Every company is different so it’s up to you (or your accountant) to determine and keep track of how much working capital is required to maintain your business. Your company probably has an operating cycle, you’ll use this period of time to calculate how much working capital you need. Let’s say your operating cycle is one month, work out what your accounts receivable, inventory and accounts payable are for one month. Then answer these questions:

  • How many days does it usually take you to collect the money you’re owed (receivables)?
  • How long does your inventory usually last?
  • How long does it take you to pay what you owe (payables)?

The average company has trouble supporting one operating cycle solely on their receivables. So based on the questions you’ve answered you should be able to determine what the shortfall is between what you make (receivables) and what you spend (payables and inventory). This shortfall is the amount of working capital your company needs to run.

How to Get More Working Capital

Lots of companies need to borrow money to have enough working capital to perform day to day tasks and there are many different types of financing available to business owners from many different sources. Generally speaking a business usually needs either a long term solution or a short term solutions to their working capital issues.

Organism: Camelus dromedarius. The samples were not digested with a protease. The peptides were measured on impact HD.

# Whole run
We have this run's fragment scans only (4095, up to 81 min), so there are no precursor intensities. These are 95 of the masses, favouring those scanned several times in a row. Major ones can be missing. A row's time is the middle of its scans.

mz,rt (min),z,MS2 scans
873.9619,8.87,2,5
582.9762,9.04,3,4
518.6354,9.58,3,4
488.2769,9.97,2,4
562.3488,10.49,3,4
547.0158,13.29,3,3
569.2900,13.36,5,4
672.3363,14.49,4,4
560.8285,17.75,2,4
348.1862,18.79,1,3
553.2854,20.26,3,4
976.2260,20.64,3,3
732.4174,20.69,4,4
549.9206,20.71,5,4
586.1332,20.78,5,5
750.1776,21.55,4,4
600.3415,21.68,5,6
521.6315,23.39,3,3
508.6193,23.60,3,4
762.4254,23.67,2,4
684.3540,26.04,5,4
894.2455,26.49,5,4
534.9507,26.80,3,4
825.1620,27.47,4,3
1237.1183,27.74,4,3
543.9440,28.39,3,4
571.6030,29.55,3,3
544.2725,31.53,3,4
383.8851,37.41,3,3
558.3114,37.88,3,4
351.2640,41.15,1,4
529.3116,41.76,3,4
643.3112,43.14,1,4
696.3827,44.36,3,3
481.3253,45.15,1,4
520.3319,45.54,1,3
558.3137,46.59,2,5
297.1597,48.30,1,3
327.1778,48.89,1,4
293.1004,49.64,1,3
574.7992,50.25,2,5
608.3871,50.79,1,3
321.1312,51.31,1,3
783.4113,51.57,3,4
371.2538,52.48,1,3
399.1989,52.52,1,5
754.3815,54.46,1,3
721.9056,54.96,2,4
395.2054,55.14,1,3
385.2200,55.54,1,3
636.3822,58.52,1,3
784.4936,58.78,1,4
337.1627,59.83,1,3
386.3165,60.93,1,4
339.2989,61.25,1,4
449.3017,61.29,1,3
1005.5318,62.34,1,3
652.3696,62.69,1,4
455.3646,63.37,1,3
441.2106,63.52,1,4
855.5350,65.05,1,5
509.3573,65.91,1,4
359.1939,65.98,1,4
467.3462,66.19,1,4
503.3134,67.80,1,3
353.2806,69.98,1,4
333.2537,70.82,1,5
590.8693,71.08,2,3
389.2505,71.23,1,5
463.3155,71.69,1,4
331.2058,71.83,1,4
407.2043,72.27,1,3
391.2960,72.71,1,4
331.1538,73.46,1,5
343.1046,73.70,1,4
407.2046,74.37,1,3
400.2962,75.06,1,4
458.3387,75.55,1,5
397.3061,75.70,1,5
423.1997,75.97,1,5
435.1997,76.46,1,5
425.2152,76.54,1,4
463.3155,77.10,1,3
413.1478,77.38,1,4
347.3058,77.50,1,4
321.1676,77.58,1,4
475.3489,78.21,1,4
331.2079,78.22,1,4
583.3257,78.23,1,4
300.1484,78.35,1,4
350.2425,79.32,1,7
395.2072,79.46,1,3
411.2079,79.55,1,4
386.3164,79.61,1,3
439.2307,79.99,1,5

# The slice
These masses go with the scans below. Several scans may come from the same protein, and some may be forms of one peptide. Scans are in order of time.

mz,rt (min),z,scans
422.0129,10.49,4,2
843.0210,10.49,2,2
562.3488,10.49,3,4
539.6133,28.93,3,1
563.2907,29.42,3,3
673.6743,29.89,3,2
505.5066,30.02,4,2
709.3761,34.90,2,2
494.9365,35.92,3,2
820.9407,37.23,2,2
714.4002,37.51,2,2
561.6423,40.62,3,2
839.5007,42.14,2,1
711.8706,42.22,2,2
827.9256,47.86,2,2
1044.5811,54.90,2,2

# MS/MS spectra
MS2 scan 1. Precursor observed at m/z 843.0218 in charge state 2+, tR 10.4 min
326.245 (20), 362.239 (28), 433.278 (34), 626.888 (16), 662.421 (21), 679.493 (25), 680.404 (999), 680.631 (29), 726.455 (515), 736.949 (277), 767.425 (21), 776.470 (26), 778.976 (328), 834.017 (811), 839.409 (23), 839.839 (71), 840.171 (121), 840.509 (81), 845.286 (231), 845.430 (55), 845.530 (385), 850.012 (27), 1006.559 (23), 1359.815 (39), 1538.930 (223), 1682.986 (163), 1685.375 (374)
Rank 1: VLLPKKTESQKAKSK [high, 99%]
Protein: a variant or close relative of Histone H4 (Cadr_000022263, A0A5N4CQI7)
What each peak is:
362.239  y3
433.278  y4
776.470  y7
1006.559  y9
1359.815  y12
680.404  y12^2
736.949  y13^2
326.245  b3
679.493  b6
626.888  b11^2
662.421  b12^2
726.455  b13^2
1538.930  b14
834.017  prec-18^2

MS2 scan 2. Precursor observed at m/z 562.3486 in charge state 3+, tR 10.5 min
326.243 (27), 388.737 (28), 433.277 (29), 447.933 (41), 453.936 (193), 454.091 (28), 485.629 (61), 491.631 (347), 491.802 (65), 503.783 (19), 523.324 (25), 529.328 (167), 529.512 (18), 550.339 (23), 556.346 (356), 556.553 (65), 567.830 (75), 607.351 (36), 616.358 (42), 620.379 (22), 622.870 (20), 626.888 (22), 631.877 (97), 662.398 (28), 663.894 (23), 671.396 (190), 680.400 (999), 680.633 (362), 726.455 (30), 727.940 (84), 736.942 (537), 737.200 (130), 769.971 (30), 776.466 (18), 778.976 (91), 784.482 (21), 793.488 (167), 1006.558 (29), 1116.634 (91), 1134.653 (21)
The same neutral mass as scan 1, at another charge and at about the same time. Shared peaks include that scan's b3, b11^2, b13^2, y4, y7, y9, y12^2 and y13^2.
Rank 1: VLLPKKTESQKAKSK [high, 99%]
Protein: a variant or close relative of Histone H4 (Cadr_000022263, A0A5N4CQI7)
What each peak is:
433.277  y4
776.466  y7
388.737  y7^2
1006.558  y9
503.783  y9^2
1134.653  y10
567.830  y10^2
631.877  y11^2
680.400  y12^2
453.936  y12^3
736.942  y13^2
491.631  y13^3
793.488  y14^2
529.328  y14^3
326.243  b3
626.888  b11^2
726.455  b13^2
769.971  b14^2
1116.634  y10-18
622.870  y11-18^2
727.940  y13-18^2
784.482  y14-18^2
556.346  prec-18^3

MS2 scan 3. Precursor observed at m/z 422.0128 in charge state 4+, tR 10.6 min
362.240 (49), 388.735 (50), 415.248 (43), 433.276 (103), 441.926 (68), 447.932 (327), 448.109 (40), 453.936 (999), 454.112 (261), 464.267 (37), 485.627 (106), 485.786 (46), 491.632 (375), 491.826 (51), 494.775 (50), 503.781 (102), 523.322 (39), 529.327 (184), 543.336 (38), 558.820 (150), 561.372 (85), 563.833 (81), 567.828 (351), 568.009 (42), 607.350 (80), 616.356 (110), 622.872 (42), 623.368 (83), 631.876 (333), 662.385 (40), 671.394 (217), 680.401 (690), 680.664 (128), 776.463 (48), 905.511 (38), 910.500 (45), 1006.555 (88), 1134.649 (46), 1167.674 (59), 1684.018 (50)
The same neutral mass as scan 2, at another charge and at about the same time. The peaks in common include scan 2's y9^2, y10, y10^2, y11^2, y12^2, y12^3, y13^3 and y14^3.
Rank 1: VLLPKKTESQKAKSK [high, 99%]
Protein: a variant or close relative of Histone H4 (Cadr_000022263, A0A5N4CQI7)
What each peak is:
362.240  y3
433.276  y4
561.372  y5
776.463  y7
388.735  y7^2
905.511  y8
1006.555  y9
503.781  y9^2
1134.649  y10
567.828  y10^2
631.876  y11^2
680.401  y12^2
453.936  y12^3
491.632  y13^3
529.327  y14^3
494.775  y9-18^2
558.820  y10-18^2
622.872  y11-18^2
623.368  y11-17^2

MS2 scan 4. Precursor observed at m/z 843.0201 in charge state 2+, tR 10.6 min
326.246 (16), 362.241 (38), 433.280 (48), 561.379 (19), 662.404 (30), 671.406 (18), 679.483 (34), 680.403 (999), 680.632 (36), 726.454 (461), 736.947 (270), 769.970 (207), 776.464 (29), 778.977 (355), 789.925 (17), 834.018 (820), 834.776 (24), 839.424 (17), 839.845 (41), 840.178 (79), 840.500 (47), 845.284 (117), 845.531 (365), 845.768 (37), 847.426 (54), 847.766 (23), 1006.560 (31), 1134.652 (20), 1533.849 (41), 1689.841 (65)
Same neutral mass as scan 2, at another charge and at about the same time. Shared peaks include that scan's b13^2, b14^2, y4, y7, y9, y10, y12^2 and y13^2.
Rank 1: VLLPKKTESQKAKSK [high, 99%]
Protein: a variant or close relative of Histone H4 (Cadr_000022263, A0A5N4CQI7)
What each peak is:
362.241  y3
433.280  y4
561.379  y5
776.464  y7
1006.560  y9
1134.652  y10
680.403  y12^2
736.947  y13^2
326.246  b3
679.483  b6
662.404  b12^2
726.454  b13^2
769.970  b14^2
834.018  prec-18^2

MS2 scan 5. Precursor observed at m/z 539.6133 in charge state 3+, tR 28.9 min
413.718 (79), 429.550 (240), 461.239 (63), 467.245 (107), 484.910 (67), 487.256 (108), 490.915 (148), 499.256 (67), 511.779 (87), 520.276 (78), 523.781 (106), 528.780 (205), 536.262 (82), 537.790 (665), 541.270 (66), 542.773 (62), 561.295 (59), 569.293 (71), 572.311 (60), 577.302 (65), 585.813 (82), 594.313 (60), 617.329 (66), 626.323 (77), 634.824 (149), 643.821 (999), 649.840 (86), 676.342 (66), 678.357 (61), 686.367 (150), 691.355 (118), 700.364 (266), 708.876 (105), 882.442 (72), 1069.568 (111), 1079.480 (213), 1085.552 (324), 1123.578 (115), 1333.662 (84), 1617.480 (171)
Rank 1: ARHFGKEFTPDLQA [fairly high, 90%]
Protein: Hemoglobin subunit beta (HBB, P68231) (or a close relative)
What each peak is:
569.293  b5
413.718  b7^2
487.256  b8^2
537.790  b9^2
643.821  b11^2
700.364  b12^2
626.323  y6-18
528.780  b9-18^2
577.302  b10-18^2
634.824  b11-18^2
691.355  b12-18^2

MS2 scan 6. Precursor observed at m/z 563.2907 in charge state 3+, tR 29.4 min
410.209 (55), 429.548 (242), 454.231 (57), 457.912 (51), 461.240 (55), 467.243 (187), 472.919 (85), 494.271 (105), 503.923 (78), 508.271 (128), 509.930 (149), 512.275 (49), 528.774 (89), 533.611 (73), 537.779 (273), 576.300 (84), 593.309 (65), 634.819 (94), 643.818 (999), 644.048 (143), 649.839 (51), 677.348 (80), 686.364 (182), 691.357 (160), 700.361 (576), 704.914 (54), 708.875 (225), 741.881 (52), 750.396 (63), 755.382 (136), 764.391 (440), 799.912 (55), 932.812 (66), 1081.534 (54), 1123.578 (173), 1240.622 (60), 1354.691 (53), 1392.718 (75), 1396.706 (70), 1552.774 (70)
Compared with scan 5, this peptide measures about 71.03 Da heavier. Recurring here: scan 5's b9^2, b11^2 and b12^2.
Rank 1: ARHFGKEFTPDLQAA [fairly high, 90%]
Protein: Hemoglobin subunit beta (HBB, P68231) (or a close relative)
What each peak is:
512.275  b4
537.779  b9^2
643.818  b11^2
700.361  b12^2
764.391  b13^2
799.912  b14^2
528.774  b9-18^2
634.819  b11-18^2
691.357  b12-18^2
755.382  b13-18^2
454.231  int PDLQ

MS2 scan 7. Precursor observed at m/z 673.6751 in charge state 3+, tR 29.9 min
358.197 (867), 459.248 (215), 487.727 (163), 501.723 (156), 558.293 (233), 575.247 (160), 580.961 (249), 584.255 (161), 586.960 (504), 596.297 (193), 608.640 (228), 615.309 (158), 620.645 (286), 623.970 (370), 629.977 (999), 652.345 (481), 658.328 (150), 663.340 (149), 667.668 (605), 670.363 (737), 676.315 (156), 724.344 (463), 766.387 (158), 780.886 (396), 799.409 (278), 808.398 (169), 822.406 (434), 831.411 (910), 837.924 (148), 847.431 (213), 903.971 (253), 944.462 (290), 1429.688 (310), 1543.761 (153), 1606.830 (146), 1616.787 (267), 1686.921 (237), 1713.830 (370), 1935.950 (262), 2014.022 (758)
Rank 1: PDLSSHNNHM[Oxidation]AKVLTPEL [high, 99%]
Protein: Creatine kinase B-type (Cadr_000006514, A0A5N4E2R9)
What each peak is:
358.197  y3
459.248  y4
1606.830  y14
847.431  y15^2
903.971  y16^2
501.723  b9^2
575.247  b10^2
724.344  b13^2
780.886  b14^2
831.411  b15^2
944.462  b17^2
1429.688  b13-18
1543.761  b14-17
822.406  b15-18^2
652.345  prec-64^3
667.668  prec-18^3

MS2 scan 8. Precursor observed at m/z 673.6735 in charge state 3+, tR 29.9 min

Long-term working capital solutions:

  1. Net income that is generated by the company itself.
  2. Long-term loans from banks or private lenders.
  3. Selling capital assets.
  4. Investor funds or equity funding.

Short-term working capital solutions:

  1. A line of credit (that will be paid back once receivables are collected).
  2. Accounts receivable financing (you’ll sell your accounts receivable to a third party and they’ll handle the rest).
  3. Equipment financing (for the purchasing of new equipment).
  4. Merchant cash advances.

Having a large amount of cash to run a successful company is difficult, borrowing money to cover working capital is something that almost all business owners must do at least once. Working capital is the insurance your company needs so that you can fulfill your orders and cover all your expenses. Even if you’re running a business that makes a lot of money, if your company doesn’t have enough working capital to function on a day to day basis it won’t be successful in the long run. This is why it’s very important that you, as a business owner, understand what working capital is and ensure that your company has enough of it.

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Caitlin Wood is the Editor-in-Chief at Loans Canada and specializes in personal finance. She is a graduate of Dawson College and Concordia University and has been working in the personal finance industry for over eight years. Caitlin has covered various subjects such as debt, credit, and loans. Her work has been published on Zoocasa, GoDaddy, and deBanked. She believes that education and knowledge are the two most important factors in the creation of healthy financial habits. She also believes that openly discussing money and credit, and the responsibilities that come with them can lead to better decisions and a greater sense of financial security.